In this same regard, another passage in the priestly prayer when Jesus prays for the unity of his disciples must be considered: "So that they may all be one as you, Father, are in me and I in you, that they also may be one in us, that the world may know that you sent me" (Jn 17:21). If the disciples are to be "one in us," that is, in the Father and the Son, this can happen only by the Holy Spirit's power, whose coming and indwelling in the disciples are announced simultaneously by Christ: he "remains with you and will be in you" (Jn 14:17).

This announcement was accepted and understood by the early Church. Besides the Gospel of John, this is shown in St. Paul's note on the love of God which "has been poured out into our hearts through the Holy Spirit who has been given to us" (Rom 5:5). The words of St. John prove it as well in his first letter: "If we love one another, God remains in us and his love is brought to perfection in us. This is how we know that we remain in him and he in us; that he has given us of his Spirit" (1 Jn 4:12-13).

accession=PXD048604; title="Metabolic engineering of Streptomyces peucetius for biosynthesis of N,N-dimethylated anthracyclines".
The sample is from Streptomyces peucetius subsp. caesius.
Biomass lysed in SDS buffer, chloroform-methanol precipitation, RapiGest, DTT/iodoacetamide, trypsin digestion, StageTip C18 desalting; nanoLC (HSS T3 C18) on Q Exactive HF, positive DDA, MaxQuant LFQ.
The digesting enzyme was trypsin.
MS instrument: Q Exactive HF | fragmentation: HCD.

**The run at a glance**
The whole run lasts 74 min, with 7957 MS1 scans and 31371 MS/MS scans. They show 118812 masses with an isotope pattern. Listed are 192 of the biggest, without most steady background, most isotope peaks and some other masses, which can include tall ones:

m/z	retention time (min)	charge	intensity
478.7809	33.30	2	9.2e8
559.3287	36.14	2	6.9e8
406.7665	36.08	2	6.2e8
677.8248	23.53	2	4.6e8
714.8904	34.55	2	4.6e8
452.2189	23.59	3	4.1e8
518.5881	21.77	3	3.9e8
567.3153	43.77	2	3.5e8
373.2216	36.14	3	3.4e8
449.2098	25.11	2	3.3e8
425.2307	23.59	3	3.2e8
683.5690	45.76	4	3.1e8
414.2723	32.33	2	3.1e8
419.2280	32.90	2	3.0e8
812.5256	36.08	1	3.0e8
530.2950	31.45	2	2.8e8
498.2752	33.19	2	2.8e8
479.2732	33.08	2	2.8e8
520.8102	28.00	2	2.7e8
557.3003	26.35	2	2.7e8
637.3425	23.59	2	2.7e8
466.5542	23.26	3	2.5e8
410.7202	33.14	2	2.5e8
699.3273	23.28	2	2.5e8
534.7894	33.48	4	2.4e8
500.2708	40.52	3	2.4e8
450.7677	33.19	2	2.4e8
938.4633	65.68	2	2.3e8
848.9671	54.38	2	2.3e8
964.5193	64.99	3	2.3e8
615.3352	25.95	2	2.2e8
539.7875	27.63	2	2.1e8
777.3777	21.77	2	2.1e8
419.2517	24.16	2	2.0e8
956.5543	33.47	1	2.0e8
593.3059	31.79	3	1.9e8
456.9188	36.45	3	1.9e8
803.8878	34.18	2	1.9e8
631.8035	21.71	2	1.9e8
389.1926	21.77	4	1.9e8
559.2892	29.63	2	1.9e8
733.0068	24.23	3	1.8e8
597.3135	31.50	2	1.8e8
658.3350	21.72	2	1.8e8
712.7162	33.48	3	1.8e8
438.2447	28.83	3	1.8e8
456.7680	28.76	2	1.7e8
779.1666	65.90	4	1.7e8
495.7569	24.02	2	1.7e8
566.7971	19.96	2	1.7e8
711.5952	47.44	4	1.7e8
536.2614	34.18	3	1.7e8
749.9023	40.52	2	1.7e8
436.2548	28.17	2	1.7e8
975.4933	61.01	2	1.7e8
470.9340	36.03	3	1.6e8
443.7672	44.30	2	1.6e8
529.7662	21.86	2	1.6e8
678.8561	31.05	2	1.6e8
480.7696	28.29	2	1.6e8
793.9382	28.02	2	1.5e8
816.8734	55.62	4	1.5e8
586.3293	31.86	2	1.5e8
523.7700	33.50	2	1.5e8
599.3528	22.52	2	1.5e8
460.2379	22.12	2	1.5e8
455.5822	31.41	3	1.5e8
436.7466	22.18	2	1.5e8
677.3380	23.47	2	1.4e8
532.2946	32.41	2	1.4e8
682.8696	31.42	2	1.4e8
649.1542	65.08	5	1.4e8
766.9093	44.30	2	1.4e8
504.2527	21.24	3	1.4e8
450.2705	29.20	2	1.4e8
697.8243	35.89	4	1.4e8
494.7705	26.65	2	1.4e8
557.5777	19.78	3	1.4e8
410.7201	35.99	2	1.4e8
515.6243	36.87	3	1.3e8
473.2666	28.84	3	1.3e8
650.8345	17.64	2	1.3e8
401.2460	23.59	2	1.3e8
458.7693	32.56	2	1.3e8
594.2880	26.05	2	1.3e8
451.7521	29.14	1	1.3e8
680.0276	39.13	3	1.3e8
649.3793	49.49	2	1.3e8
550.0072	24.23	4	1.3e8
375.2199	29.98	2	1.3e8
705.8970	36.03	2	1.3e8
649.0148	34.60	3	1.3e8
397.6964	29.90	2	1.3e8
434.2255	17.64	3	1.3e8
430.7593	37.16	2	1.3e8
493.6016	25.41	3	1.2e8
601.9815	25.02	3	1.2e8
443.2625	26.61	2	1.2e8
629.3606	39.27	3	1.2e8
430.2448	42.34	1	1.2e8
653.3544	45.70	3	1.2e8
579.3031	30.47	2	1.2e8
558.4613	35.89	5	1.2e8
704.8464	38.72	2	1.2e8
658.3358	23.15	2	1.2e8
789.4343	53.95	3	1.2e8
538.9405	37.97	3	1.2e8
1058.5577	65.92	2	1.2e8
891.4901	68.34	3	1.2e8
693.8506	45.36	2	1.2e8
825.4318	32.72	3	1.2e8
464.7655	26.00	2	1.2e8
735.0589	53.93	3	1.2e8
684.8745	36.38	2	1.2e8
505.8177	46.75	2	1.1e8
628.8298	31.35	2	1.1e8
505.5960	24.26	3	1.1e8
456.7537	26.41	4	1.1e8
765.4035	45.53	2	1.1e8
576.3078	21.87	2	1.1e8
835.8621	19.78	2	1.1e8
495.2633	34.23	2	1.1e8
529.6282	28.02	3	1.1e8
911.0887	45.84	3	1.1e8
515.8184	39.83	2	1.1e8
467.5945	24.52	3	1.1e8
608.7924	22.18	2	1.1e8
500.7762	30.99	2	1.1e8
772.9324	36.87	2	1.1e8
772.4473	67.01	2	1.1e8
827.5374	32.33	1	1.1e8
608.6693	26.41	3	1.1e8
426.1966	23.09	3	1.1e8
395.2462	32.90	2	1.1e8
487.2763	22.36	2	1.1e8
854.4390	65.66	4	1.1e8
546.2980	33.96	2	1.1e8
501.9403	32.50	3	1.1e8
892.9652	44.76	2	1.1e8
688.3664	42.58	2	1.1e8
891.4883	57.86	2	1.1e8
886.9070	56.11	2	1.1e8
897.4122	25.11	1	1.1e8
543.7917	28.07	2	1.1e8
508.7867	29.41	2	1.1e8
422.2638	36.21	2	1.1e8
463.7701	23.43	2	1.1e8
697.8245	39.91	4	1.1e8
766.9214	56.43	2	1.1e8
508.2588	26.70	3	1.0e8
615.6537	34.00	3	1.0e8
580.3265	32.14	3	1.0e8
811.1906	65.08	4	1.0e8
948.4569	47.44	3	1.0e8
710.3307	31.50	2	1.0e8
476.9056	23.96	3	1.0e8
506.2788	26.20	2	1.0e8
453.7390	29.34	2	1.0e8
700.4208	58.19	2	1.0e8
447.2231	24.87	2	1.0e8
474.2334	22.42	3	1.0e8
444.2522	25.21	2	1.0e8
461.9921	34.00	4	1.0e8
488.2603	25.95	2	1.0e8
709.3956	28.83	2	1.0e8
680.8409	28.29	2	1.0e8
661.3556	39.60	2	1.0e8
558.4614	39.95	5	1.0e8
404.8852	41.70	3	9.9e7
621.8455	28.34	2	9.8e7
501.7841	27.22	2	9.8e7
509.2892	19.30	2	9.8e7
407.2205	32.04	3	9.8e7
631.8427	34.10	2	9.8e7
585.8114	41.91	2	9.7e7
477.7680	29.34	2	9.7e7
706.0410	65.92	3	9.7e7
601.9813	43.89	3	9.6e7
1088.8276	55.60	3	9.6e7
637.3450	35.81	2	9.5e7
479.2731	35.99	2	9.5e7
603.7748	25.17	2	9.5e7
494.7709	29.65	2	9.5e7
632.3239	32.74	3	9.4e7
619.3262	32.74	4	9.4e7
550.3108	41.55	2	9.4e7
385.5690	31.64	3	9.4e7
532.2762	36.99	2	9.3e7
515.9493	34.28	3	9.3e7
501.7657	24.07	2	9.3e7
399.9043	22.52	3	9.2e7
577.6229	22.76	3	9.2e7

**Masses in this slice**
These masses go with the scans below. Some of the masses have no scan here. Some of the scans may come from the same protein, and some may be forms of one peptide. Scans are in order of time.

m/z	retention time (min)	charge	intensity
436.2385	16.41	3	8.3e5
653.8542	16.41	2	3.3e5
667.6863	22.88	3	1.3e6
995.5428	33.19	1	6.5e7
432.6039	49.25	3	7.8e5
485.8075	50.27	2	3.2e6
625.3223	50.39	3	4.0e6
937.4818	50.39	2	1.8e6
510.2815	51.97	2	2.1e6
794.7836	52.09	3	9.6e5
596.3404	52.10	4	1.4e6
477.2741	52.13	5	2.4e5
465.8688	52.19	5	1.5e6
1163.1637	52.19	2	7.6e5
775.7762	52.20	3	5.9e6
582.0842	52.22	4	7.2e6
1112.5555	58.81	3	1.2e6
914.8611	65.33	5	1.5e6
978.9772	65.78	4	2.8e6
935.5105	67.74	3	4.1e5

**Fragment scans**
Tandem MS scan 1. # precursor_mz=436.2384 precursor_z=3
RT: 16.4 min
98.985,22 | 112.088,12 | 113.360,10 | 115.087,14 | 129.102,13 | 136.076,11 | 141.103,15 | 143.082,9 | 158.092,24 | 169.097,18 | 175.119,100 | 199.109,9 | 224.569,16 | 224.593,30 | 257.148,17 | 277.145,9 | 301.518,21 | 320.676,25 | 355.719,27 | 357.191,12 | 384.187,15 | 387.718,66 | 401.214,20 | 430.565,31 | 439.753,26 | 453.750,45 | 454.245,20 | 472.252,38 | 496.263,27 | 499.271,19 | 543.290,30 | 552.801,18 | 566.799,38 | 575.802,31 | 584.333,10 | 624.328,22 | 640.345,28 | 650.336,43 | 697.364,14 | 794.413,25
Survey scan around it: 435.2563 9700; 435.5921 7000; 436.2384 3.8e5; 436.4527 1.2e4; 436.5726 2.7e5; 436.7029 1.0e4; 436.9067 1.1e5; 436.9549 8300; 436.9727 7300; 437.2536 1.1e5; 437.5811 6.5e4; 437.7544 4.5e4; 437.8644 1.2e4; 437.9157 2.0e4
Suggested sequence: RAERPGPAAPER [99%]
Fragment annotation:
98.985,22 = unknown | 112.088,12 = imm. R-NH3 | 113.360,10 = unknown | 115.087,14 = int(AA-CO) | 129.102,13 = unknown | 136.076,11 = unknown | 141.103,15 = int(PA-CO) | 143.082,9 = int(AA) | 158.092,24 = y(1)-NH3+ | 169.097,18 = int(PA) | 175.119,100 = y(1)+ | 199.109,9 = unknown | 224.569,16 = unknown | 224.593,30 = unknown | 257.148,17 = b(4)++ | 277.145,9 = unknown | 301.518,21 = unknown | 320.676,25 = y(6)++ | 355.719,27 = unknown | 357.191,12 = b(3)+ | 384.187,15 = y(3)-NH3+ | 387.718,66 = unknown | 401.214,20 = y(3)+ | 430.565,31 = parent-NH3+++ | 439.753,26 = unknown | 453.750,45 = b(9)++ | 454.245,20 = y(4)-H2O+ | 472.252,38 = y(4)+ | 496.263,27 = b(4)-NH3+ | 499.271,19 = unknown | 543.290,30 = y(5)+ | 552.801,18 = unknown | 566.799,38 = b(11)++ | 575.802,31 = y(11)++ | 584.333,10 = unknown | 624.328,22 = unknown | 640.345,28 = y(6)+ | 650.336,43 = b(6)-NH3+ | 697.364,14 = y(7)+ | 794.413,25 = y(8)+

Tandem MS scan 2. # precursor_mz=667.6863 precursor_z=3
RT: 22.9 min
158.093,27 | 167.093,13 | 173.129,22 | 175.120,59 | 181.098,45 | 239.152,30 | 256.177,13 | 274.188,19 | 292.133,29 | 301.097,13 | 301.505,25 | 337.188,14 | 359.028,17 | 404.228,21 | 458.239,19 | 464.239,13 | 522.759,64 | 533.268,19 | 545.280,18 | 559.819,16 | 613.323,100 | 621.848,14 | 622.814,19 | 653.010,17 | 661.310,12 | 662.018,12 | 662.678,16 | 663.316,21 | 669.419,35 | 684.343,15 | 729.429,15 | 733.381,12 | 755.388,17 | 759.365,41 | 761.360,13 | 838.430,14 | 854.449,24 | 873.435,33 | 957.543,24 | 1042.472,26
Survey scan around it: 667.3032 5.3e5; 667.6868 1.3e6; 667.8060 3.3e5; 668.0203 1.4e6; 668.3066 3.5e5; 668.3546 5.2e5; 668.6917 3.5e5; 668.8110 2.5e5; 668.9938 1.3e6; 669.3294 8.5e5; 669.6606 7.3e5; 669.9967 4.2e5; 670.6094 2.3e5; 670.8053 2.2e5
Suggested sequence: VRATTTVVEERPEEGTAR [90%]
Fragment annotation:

The tradition about the Holy Spirit as Person-Love has developed from these roots. The trinitarian economy of salvific sanctification allowed the Fathers and Doctors of the Church to "cast a penetrating glance" into the intimate mystery of the God-Trinity.

St. Augustine did this especially in his work De Trinitate by contributing in a decisive way to the formulation and the spread of this teaching in the West. His reflections developed the concept of the Holy Spirit as the mutual Love and the bond of unity between the Father and the Son in the communion of the Trinity. He wrote: "As we appropriately call the sole Word of God 'Wisdom,' even though generally speaking the Holy Spirit and the Father himself are Wisdom, the Spirit also is given Love as a proper name, even though the Father and the Son are Love as well in a general sense" [4] .